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MCDONALD Family History

Mac Domhnaill- or in litriú nua, Mac Donaill, is anglicised MacDonnell, MacDonald, Macdonald, MacConnell, or those forms with the abbreviated 'Mc', as well as Donald, Donaldson, earlier McDaniell & c.The root of this surname is the personal name Domhnall- 'world mighty', Domnuill in Scots Gaelic, which is an ancient and frequent Gaelic first name.

The first statement must be that there are three distinct origins for this name in Ireland: 1) a branch of the Scottish clan MacDonnell/MacDonald; 2) MacDonnell of Thomond, a branch of the O'Briens; 3) MacDonnell of Clan-Kelly in present Co Fermanagh.Of course, lexically, the names are cognate, from the Gaelic name, but there is no genealogical connection between these three families.

Incidentally, the Scottish clan is of remote Irish origin, having come to Scotland with the 'Scoti' (latin word for the Dark Age Irish colonists of Caledonia, such as the tribe of the Dál Riada et. al.)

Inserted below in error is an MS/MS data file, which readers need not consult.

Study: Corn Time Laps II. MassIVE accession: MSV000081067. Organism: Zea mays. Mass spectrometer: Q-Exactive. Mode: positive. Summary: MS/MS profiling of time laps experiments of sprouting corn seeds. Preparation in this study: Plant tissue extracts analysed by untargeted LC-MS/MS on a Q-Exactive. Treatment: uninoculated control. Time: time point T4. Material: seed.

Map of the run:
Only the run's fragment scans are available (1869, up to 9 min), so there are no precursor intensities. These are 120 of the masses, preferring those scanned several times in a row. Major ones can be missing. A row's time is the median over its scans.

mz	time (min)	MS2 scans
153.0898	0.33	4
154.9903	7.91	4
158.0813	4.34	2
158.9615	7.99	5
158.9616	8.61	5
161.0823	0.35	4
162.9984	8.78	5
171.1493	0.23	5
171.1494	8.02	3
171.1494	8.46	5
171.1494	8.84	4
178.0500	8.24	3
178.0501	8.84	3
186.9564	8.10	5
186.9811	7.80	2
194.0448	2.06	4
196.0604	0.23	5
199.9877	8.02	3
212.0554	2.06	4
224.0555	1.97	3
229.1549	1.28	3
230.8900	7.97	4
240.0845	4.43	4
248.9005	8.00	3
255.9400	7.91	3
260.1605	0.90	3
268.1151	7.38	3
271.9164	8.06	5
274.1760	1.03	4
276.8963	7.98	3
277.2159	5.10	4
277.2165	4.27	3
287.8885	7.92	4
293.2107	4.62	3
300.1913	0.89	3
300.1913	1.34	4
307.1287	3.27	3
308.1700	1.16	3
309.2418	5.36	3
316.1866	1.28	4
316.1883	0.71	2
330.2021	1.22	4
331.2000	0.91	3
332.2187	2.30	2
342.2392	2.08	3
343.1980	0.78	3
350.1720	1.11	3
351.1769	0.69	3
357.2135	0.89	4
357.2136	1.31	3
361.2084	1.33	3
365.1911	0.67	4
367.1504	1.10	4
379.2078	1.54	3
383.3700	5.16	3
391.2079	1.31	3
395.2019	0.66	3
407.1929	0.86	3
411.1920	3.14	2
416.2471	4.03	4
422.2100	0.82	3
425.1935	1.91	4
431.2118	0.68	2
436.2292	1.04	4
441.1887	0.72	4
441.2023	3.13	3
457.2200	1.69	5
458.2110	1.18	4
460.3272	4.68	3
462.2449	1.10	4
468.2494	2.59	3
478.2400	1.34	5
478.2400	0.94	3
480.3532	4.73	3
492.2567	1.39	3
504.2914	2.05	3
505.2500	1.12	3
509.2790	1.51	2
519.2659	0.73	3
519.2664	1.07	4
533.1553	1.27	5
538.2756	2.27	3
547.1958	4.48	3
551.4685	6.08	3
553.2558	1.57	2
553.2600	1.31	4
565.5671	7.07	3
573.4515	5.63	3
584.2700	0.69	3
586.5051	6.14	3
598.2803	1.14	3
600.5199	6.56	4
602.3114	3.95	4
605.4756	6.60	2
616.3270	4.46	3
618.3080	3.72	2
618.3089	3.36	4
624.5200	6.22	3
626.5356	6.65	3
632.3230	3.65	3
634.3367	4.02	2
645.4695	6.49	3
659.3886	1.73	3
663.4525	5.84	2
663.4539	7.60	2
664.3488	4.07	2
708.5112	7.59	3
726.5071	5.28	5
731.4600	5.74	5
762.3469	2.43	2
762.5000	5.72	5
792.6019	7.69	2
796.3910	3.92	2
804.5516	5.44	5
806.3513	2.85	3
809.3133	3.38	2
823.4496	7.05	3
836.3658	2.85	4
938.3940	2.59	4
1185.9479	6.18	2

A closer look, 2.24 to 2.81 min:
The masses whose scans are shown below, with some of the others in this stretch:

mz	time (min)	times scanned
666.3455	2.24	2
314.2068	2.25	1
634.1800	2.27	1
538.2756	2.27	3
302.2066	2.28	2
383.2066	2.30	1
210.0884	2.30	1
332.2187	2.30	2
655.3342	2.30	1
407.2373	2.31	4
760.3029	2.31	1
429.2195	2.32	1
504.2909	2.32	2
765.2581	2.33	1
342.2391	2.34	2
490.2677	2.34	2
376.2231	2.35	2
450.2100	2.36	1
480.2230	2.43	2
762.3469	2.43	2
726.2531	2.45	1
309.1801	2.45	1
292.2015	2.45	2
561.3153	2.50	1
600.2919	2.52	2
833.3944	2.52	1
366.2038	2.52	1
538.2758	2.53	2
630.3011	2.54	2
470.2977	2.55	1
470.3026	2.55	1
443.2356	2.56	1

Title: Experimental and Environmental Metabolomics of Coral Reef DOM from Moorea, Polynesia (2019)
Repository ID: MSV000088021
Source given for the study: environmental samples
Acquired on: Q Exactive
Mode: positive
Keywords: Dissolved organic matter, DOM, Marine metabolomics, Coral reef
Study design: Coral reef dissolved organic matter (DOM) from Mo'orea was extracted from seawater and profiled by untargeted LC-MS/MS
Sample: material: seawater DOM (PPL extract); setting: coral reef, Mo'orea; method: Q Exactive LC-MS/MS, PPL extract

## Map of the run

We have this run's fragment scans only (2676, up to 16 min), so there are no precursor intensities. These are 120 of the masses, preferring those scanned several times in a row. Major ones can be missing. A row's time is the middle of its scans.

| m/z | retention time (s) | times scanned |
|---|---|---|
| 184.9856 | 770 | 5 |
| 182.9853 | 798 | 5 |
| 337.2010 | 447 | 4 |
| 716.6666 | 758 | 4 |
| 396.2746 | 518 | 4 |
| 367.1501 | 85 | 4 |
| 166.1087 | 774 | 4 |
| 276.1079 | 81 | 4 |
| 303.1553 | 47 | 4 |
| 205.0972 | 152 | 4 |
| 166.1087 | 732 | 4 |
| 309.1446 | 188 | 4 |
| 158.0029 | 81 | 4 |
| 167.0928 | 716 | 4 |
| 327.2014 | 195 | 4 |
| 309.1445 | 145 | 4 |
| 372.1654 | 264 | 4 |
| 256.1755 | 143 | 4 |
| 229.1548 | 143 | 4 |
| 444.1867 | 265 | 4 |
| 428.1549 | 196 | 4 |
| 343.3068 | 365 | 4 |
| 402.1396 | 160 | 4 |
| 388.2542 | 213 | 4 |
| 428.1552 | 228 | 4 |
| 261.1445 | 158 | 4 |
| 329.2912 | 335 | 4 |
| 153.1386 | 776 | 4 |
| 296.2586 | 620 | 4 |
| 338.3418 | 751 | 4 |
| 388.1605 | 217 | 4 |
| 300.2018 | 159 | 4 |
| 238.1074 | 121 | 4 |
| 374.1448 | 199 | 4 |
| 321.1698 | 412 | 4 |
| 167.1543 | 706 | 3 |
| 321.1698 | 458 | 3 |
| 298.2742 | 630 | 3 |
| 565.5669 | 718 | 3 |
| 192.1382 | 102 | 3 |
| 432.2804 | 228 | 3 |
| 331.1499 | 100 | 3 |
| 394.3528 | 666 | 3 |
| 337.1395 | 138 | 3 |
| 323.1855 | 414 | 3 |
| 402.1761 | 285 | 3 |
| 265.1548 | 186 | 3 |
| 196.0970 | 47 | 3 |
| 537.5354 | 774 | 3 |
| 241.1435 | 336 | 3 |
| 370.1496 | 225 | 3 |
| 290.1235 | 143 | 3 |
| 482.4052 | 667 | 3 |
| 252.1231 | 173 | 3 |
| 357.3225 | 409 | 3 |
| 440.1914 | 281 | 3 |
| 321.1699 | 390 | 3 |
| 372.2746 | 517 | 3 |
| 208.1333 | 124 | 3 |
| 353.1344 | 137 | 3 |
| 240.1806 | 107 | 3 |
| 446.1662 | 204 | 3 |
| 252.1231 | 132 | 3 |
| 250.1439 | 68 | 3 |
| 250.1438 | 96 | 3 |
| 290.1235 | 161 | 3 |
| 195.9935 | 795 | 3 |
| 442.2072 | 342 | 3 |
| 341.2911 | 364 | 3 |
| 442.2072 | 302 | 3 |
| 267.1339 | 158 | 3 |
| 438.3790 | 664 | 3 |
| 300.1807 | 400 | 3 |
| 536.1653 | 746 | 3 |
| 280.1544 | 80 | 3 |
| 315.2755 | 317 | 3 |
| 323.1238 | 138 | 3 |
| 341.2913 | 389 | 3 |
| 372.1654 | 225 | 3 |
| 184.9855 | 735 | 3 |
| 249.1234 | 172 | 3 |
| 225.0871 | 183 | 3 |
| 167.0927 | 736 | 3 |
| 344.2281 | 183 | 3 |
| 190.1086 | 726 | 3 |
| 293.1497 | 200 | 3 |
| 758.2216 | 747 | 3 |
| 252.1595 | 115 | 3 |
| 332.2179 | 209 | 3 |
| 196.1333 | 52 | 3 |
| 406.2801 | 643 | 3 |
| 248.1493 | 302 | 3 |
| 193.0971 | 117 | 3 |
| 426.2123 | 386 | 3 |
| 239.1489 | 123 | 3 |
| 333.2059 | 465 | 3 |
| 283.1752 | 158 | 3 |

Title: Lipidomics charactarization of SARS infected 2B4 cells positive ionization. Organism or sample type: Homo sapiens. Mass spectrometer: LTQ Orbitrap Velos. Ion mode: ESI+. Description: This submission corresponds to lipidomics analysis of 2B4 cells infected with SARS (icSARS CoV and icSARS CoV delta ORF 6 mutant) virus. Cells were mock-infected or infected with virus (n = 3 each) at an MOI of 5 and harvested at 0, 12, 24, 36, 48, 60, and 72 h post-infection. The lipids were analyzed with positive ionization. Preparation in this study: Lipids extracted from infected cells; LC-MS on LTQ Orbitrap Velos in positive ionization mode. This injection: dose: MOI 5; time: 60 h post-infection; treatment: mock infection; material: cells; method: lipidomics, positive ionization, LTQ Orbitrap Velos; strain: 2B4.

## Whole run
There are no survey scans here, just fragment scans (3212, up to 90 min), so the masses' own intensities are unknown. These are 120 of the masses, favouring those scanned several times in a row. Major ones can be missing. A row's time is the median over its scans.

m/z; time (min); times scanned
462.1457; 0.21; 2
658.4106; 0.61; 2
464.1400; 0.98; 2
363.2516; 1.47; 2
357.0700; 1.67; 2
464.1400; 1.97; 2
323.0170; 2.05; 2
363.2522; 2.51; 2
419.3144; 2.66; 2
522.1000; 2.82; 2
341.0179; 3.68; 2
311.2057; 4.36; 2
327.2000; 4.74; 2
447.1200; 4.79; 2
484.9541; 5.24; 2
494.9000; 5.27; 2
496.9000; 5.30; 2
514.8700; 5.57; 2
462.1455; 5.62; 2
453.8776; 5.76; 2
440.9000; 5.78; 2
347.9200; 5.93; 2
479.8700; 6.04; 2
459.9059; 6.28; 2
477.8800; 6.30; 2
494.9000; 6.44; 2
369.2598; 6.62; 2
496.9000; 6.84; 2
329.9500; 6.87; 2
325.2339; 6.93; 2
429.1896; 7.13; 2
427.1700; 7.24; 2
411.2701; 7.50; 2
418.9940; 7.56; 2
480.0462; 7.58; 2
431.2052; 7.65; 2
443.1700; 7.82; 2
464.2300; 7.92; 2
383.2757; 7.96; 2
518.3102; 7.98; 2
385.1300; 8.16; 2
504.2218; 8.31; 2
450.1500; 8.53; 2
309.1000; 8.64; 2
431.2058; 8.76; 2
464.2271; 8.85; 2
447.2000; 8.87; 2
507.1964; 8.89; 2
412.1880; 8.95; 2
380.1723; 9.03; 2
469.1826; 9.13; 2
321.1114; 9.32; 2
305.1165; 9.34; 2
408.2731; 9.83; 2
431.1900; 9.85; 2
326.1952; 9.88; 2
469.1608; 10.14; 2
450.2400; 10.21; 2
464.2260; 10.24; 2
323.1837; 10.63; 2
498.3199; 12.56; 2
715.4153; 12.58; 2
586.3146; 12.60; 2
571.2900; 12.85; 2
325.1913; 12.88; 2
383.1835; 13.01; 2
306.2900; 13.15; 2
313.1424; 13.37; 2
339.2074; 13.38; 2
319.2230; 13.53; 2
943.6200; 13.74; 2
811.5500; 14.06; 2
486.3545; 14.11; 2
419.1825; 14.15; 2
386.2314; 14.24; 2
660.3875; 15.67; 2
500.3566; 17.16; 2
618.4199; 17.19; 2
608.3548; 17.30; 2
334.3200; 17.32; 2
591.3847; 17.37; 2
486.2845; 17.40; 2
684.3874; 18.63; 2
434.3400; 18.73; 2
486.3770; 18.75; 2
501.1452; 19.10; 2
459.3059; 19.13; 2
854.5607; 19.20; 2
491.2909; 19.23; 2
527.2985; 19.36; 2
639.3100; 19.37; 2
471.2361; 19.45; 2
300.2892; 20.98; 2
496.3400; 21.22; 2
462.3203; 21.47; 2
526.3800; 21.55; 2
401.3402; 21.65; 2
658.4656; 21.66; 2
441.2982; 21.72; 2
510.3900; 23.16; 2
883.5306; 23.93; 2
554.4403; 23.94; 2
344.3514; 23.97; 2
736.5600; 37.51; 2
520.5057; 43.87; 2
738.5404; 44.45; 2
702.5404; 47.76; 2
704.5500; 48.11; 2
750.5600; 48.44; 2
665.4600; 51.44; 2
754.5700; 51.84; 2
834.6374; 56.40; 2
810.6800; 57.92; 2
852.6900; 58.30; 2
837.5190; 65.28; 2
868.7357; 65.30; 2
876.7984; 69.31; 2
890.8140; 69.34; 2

To take the Scottish clan MacDonnell/MacDonald first, their name would have been pronounced 'mac-hoonul' in Scottish Gaelic: it is likely that many Ulster McConnells have this origin.

As stated, they were by remote origin Irish Gaels, and their main branches were spread through the Islands and western highlands. The MacDonalds of Glencoe, infamously massacred by their guests, a Campbell regiment of the British Army, on 13th February, 1692, were conscious bearers of an Irish heritage they claimed to reach back to Conn of the Hundred Battles.

The clan Donald descend from Domnuill or Domhnall, grandson of Somhairle or Somerled, the lord of Argyll. (This first name was later used by the MacDonnells of Antrim, in the form 'Sorley'). As Lords of the Isles they became extremely powerful, from the 12th century onwards,vying with the lowland royal Stuarts for the control of most of Scotland.